Originally published in the Huffington Post
The Trudeau government has tackled several key pieces of its criminal law reform strategy but it’s long past time to decriminalize sex work.
Being elected to lead our country involves more than easy victories, politically expedient “people-pleasing” issues. The Trudeau government has a moral obligation to address the public health and safety of all its citizen. The weight of the Liberal majority needs to be put behind the health and safety of all people, including sex workers.
In Canada, in 2017, sex workers continue to live and work in unsafe conditions, to face predatory and state violence, immigration raids, deportation, surveillance and arrest as well as see their human rights violated. The failure to address it so far suggests that this human rights issue is intentionally being left off the legislative agenda, which is a serious concern.
Meaningful sex work law reform in Canada is long due. Among those concerned, the UN Special Rapporteur on the right to health has condemned the criminalization, full or asymmetrical, of sex work as a violation of the right to health by creating barriers to sex worker’s access to health services.
Governments have an obligation to show due diligence in the protection of sex workers’ human rights, including their right to health and to freedom from violence. Laws and policies must be evidence-based and address the intersecting and layered systems of oppression impacting sex workers’ experiences. This can only start with our government taking the necessary steps toward the decriminalization of sex work in Canada.
In December 2013, a victory was almost within reach. The Supreme Court of Canada unanimously struck down harmful laws that stood in the way of effectively protecting sex workers and the broader community.
The move toward decriminalization was backed by thousands of pages of evidence and expert testimony as well as decades of government sponsored commission reports and research, topped with relentless activism from grassroots organizations.
The Supreme Court’s Bedford decision marked a huge step in recognizing sex workers’ rights specifically, and human rights in Canada more generally. For more than thirty years, sex workers had been calling on Canada to repeal laws that target them, their clients and the people they work with, pointing to the harm in criminalizing elements of sex work and the inability of criminal prostitution laws to protect them from violence. Many lives were lost waiting for this victory.
Almost immediately, the Harper government communicated their intention to introduce new laws. A shift toward a discourse that conflated sex work and human trafficking soon kicked into high gear and introduced the idea of sex workers as victims to justify the continued aggressive regulation of sex work and sex workers. In December 2014, bill C-36, the Protection of Communities and Exploited Persons Act, became law.
Like the laws struck down in 2013, this new regulatory regime fails to comply with the Charter of Rights and Freedoms and the requirements outlined by the Supreme Court of Canada in its Bedford decision.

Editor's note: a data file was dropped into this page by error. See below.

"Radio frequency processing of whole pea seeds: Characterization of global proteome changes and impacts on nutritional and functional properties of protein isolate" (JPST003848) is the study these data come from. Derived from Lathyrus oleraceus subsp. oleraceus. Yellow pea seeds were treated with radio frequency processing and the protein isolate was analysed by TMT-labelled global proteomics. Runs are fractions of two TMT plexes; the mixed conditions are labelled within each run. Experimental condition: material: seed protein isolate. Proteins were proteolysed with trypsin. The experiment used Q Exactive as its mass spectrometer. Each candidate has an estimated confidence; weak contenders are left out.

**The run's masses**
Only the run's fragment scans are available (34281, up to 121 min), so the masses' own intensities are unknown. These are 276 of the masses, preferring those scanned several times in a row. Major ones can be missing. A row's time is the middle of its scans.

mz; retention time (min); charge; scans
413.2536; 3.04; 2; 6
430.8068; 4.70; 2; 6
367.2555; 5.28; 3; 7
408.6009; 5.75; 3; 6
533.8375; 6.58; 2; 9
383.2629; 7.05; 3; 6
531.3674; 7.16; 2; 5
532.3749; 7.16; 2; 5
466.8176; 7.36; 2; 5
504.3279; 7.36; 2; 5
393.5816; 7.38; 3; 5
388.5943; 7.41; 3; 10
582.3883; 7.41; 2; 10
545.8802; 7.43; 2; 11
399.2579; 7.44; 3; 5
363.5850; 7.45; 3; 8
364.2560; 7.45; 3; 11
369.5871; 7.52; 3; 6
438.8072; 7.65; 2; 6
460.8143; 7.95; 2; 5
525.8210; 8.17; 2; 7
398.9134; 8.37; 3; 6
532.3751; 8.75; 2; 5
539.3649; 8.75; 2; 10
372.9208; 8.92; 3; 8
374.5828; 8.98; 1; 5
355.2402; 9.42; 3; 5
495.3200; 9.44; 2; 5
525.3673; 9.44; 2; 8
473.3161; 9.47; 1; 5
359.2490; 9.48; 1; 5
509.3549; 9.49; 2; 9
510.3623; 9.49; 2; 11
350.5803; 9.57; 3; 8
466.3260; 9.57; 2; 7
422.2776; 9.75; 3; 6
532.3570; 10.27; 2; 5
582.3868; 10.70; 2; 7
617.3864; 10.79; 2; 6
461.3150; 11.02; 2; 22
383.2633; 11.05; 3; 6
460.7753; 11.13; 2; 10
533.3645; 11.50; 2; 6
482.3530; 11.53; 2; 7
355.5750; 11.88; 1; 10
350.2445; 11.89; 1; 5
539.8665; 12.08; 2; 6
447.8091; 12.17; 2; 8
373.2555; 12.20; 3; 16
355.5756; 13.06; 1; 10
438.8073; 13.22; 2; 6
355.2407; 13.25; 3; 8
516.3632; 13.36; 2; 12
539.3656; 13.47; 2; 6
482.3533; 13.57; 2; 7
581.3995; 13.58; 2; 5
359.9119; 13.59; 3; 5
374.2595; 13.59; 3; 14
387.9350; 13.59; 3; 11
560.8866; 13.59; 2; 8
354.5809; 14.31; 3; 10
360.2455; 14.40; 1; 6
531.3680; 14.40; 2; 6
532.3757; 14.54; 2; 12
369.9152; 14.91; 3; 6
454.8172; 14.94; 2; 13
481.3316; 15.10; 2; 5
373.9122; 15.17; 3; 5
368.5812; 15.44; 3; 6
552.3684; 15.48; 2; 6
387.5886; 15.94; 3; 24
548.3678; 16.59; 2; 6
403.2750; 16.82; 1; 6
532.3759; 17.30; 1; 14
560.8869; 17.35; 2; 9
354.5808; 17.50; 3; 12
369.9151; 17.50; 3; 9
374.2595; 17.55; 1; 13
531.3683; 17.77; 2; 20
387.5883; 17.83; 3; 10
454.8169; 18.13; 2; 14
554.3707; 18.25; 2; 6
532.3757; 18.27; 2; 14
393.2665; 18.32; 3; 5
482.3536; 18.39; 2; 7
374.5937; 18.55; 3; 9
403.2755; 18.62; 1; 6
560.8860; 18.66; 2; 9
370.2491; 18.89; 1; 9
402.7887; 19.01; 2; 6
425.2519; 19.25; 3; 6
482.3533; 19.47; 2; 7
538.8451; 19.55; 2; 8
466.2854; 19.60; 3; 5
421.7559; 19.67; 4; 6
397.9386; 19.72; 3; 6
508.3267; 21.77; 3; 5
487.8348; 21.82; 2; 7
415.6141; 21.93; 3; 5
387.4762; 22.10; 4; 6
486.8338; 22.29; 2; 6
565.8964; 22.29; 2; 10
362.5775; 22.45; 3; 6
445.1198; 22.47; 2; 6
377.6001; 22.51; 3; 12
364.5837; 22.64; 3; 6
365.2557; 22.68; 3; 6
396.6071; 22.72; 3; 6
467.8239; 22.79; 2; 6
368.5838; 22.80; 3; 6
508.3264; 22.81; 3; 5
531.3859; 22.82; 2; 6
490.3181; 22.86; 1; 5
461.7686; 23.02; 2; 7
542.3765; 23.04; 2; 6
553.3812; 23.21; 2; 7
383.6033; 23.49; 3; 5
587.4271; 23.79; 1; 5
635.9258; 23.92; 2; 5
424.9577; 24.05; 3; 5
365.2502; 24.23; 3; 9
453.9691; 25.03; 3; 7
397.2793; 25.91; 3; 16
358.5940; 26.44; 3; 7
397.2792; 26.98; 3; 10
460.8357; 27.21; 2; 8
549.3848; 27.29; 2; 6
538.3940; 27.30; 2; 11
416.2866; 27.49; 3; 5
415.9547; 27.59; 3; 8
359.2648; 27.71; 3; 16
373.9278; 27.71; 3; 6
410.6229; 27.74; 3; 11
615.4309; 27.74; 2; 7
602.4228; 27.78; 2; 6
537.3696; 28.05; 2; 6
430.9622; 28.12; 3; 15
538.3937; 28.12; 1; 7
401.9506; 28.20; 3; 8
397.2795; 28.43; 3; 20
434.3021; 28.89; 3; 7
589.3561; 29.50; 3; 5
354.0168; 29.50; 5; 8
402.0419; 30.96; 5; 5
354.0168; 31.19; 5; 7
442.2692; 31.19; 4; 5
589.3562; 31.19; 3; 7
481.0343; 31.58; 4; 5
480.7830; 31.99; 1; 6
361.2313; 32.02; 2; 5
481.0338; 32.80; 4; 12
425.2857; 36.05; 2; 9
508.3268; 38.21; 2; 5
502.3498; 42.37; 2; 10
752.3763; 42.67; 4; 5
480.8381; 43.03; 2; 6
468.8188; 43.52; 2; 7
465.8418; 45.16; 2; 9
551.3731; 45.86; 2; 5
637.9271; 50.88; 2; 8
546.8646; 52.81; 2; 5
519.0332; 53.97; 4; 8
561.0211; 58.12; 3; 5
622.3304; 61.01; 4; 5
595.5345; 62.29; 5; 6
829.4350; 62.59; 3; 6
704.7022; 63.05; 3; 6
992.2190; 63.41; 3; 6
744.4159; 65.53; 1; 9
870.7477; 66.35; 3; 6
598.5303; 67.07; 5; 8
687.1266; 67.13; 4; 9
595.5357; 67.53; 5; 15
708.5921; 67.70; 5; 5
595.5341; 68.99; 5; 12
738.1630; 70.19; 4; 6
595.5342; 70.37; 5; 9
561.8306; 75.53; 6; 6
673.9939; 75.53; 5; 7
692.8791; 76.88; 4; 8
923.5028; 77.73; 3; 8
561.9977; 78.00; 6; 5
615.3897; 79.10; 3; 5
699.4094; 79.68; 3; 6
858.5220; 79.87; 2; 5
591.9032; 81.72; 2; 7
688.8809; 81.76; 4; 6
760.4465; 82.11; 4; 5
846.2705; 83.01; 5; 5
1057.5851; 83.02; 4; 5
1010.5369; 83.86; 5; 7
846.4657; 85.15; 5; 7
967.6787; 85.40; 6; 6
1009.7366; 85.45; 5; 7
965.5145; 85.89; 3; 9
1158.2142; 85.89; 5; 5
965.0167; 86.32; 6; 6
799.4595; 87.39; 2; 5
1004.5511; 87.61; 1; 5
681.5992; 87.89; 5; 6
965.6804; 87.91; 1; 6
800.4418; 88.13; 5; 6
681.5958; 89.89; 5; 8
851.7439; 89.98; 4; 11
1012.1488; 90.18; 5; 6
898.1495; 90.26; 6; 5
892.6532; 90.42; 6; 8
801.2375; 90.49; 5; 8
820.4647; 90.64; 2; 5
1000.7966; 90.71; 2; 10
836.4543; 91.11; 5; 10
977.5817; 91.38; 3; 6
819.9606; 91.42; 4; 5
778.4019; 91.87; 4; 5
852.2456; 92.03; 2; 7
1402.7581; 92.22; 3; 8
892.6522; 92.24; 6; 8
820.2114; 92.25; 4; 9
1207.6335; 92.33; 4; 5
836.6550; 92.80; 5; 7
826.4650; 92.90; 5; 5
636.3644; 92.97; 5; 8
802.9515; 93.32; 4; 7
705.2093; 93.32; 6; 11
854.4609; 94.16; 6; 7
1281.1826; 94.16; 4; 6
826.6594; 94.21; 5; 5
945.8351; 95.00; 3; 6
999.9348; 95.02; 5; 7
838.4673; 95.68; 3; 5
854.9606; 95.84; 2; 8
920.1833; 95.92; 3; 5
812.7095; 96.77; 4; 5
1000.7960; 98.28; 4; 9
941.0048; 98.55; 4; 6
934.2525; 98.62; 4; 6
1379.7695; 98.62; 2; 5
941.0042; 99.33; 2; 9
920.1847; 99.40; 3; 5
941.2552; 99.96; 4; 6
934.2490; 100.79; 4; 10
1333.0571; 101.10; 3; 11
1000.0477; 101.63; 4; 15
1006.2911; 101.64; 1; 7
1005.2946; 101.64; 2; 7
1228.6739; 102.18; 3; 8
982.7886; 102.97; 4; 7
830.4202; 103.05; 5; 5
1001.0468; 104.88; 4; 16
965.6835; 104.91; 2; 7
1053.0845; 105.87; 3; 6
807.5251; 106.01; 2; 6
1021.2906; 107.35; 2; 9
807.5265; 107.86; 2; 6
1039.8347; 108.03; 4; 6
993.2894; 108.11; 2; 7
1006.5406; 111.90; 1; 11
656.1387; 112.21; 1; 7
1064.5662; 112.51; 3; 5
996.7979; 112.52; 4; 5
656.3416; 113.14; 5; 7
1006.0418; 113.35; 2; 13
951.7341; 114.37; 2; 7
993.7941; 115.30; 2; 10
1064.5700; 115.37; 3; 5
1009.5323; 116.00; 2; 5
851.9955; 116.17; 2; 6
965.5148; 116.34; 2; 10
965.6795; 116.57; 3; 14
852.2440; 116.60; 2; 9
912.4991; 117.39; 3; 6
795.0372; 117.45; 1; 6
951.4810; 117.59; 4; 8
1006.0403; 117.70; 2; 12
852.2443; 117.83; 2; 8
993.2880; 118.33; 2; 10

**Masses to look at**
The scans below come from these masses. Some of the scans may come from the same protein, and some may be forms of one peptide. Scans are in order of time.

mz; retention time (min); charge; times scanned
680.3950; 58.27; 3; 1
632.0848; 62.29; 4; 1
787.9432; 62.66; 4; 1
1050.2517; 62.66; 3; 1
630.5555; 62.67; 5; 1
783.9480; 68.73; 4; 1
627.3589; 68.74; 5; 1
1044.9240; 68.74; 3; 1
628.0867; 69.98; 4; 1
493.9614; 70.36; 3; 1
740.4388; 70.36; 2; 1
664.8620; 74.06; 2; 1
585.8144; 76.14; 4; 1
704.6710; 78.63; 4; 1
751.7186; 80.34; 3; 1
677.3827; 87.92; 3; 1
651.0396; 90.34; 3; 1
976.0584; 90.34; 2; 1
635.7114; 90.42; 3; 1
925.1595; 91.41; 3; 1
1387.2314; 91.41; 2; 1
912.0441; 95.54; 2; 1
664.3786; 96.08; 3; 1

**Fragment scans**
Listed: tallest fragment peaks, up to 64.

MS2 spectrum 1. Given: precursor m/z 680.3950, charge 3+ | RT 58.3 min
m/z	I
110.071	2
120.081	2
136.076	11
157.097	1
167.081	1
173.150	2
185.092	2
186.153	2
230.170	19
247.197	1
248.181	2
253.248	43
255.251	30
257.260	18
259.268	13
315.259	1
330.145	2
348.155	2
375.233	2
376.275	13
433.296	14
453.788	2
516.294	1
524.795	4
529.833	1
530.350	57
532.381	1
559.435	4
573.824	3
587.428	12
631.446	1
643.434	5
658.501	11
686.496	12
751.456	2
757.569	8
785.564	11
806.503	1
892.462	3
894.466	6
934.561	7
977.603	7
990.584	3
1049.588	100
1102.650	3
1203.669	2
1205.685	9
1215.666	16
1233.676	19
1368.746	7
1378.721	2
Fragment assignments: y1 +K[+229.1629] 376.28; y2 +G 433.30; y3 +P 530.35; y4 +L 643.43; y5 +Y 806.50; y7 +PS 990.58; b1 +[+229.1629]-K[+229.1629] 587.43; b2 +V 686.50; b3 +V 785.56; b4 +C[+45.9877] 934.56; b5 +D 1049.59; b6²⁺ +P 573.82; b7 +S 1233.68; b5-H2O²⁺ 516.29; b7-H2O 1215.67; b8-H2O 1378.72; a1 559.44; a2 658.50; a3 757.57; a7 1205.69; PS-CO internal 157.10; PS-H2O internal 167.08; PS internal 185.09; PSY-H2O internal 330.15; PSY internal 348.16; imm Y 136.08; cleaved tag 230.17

This turn of events dealt a serious blow to those directly impacted by the criminalization of sex work, some of whom had spent decades fighting for their rights and were being told to wait once more. The social science evidence from Canada and throughout the world clearly indicates that criminalization of the sex industry – whether clients, third parties or sex workers – continues to send the sex industry into the shadows, restrict sex workers’ access to important safety mechanisms and has significant and profound negative consequences on sex workers’ health, security, equality and human rights.
The Liberal Party of Canada, then an opposition party, clearly denounced the new law. They took a clear stance and expressed serious concerns about the new legislation failing to adequately protect the health and safety of vulnerable people, particularly women.
During the electoral campaign in 2015, then-Liberal health critic Hedy Fry told an all-candidates women’s equality forum that her party maintained its staunch opposition to Bill C-36 and planned to scrap it. When the Liberal party won its majority government, they pledged real change and branded Canada’s new prime minister as a feminist. Where’s the change?
Once elected, the Trudeau government took the unprecedented step of publicly releasing all ministerial mandate letters. These documents provide a framework for what Ministers are expected to accomplish, including specific policy objectives and challenges to be addressed. The public mandate letter received by newly minted Attorney General of Canada and Justice Minister, the Honorable Jody Wilson-Raybould, did not mention sex work; a timeline to address the criminalization of sex work was not included.
The Trudeau government has touted itself as one that promotes, respects and fights for Charter rights; yet, their response to sex workers’ Charter rights is dismal to date – a year and a half later, we wait.
Justice Minister Jody Wilson-Raybould needs to promptly begin a process of sex work law reform that culminates in the decriminalization of sex work as part of this government’s criminal law reform strategy. The time is now. In fact, the time was long ago.